Who was first?

From: Fred Cisin <cisin_at_xenosoft.com>
Date: Sun Jan 25 22:23:42 2004

On Sun, 25 Jan 2004, Tom Jennings wrote:
> I AM NO EXPERT on this, but I'd like to point out that the meaning of
> "compatible" was far more slippery then than now. AFAIK the Phoenix BIOS
> was the first true compatible (eg. the number of incompatibilities was
> very, very small). The early Compaq machines were considered
> "compatible" even though they did not have 100% ROM compatibility, and
> the video interface was different. A lot of software in '82 - '84 used
> things like int 10h to talk video to 25x80 mono screens, don't forget...
> and that's trivial to do (eg. on my Multibuss/TVI-950 MSDOS 3 machine!)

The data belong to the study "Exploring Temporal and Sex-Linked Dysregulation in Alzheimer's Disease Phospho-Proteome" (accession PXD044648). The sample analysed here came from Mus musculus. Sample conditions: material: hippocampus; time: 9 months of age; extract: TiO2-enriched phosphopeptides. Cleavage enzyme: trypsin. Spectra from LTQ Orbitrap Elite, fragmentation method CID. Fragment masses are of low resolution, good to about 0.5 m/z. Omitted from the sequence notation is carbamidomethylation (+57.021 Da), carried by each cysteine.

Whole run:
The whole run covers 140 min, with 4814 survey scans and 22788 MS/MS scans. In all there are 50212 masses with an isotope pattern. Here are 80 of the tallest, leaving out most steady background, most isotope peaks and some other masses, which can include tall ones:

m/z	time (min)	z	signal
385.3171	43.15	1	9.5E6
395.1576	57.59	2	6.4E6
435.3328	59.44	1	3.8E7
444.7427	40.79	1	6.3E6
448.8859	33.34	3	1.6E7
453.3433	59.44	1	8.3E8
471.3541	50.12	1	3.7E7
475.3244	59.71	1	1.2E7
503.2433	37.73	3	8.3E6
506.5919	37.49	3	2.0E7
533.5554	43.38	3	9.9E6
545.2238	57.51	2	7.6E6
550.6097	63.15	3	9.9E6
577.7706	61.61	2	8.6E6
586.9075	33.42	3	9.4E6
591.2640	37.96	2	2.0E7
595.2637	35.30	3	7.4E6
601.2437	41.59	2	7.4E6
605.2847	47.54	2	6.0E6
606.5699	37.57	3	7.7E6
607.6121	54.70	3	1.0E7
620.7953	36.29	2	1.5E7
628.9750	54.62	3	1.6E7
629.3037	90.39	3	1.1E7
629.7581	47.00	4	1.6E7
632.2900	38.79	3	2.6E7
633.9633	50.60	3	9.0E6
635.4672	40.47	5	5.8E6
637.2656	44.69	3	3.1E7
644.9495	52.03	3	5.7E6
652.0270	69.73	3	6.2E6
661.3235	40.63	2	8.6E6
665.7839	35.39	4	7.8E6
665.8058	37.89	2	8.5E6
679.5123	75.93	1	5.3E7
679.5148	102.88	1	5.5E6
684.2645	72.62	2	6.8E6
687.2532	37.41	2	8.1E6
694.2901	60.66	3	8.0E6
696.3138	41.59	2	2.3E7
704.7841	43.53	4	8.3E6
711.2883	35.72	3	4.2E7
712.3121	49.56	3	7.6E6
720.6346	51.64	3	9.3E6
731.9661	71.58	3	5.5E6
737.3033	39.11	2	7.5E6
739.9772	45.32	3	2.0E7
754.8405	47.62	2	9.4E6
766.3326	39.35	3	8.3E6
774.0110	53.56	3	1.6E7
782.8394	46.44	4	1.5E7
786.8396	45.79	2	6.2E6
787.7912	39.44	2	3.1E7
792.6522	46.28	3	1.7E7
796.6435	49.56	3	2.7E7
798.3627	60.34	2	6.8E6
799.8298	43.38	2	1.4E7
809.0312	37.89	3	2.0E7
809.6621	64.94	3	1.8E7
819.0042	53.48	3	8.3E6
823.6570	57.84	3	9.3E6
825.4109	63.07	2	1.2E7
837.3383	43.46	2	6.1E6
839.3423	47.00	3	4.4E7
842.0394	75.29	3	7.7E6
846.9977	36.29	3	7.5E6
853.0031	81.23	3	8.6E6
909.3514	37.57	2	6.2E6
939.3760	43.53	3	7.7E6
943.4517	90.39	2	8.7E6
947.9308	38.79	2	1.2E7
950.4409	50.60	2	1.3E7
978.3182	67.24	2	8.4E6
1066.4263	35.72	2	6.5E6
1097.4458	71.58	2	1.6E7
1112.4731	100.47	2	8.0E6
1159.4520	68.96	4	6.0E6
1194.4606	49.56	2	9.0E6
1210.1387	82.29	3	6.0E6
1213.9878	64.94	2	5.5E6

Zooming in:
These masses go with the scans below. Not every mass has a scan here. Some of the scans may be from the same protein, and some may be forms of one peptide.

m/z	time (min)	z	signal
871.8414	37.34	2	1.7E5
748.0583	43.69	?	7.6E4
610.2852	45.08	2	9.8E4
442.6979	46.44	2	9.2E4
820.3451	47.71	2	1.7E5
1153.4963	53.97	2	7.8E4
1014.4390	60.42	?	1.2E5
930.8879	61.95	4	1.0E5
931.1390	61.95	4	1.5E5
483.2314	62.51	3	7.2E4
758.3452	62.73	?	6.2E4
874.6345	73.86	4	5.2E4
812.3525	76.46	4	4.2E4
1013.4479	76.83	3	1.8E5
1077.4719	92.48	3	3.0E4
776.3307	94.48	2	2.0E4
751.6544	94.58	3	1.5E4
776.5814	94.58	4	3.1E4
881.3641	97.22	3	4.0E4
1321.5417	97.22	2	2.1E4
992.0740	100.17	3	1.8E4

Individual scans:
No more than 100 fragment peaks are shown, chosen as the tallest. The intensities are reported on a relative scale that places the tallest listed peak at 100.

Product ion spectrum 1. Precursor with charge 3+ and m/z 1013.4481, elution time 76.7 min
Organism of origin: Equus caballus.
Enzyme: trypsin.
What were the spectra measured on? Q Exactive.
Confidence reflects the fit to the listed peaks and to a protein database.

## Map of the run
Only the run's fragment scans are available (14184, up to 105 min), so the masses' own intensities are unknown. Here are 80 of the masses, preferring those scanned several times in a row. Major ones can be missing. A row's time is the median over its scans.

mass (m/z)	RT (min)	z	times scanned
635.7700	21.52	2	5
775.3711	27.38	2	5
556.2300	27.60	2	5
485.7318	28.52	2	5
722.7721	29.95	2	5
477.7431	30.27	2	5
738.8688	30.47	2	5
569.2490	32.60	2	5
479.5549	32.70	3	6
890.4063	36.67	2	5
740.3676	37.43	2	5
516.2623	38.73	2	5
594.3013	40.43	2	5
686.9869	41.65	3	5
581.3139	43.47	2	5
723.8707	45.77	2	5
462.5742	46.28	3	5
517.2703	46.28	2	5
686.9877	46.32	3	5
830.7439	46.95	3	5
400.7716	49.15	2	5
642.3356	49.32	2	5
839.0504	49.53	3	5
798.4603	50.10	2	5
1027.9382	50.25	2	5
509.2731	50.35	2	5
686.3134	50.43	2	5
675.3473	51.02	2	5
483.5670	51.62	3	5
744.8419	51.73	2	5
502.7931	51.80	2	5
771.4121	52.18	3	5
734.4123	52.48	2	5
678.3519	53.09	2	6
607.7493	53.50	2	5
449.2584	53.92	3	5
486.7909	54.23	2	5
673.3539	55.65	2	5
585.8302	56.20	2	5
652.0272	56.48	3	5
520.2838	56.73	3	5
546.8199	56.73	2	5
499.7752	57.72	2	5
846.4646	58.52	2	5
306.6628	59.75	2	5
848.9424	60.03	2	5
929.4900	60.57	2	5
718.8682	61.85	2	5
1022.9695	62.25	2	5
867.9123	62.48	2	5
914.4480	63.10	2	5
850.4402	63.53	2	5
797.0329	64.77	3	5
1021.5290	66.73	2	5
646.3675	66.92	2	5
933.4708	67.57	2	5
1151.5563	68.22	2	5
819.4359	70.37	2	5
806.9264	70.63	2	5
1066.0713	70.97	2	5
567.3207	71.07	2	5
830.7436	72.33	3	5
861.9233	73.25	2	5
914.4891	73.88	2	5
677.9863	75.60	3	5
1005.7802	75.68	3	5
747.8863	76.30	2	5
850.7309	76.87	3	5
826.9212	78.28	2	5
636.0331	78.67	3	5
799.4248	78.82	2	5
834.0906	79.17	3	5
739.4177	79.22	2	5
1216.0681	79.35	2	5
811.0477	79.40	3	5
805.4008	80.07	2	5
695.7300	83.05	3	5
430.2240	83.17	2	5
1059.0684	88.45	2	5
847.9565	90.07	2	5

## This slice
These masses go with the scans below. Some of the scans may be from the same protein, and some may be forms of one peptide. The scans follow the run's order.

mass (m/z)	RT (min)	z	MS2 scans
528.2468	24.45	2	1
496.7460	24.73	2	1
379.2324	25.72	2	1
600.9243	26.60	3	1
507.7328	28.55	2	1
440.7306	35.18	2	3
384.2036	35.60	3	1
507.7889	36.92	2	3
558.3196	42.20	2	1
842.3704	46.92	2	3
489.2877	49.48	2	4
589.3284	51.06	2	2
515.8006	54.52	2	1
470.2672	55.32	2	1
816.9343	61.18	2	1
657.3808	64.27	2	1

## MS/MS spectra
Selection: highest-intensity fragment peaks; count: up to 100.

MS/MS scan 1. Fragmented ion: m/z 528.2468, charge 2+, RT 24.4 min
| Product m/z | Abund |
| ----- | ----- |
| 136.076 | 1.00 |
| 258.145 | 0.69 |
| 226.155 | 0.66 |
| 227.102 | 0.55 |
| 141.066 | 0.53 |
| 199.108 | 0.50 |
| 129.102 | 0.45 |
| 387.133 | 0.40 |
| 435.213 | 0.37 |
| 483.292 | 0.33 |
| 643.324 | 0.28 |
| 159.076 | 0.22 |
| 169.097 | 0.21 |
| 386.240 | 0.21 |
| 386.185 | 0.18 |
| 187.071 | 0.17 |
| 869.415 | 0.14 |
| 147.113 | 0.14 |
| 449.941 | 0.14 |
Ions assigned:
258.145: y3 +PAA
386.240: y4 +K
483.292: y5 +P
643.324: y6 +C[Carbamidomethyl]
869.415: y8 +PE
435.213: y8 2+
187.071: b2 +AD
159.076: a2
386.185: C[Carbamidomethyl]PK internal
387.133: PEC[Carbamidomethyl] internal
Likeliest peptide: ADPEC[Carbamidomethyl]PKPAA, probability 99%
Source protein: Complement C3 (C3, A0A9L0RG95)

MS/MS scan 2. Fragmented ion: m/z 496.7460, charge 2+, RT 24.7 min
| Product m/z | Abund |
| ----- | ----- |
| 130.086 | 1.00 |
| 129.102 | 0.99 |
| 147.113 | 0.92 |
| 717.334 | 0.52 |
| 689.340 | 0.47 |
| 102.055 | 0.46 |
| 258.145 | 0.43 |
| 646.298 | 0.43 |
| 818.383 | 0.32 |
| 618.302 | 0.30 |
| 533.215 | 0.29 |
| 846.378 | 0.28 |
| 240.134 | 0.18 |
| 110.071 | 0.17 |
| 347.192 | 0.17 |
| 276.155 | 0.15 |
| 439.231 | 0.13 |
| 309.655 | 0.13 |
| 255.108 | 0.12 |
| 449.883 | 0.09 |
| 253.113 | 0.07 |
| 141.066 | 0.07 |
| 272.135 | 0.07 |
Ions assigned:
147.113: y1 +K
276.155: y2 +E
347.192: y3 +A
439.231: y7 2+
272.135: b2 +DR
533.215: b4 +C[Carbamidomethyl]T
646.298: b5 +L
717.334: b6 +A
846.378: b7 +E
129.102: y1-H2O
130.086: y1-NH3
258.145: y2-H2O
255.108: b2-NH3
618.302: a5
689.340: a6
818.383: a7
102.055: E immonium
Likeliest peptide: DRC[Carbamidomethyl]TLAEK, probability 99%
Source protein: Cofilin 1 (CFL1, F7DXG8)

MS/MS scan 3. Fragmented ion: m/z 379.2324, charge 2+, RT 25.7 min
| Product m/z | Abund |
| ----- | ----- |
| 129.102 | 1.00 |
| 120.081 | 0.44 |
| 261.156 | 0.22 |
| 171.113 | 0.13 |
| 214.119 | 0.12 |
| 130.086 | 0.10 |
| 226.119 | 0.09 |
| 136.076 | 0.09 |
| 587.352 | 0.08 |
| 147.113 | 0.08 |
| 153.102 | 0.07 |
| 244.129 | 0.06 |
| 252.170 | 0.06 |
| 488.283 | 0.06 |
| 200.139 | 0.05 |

I agree that NOTHING was 100% compatible!

But, I don't understand what your point is,...
The usual video for the Compaq portables was CGA (connected
with a mid-board connector to the internal B&W monitor)
IIRC, it responded pretty much identically to the IBM CGA,
in terms of INT10h, and to direct video writes to segment B800h.
In what ways was its video interface (except for the extra
internal connector) different?

OTOH, the Corona had some noticeable differences,
such as the character attribute of 78h.

Grumpy Ol' Fred     		cisin_at_xenosoft.com
Received on Sun Jan 25 2004 - 22:23:42 GMT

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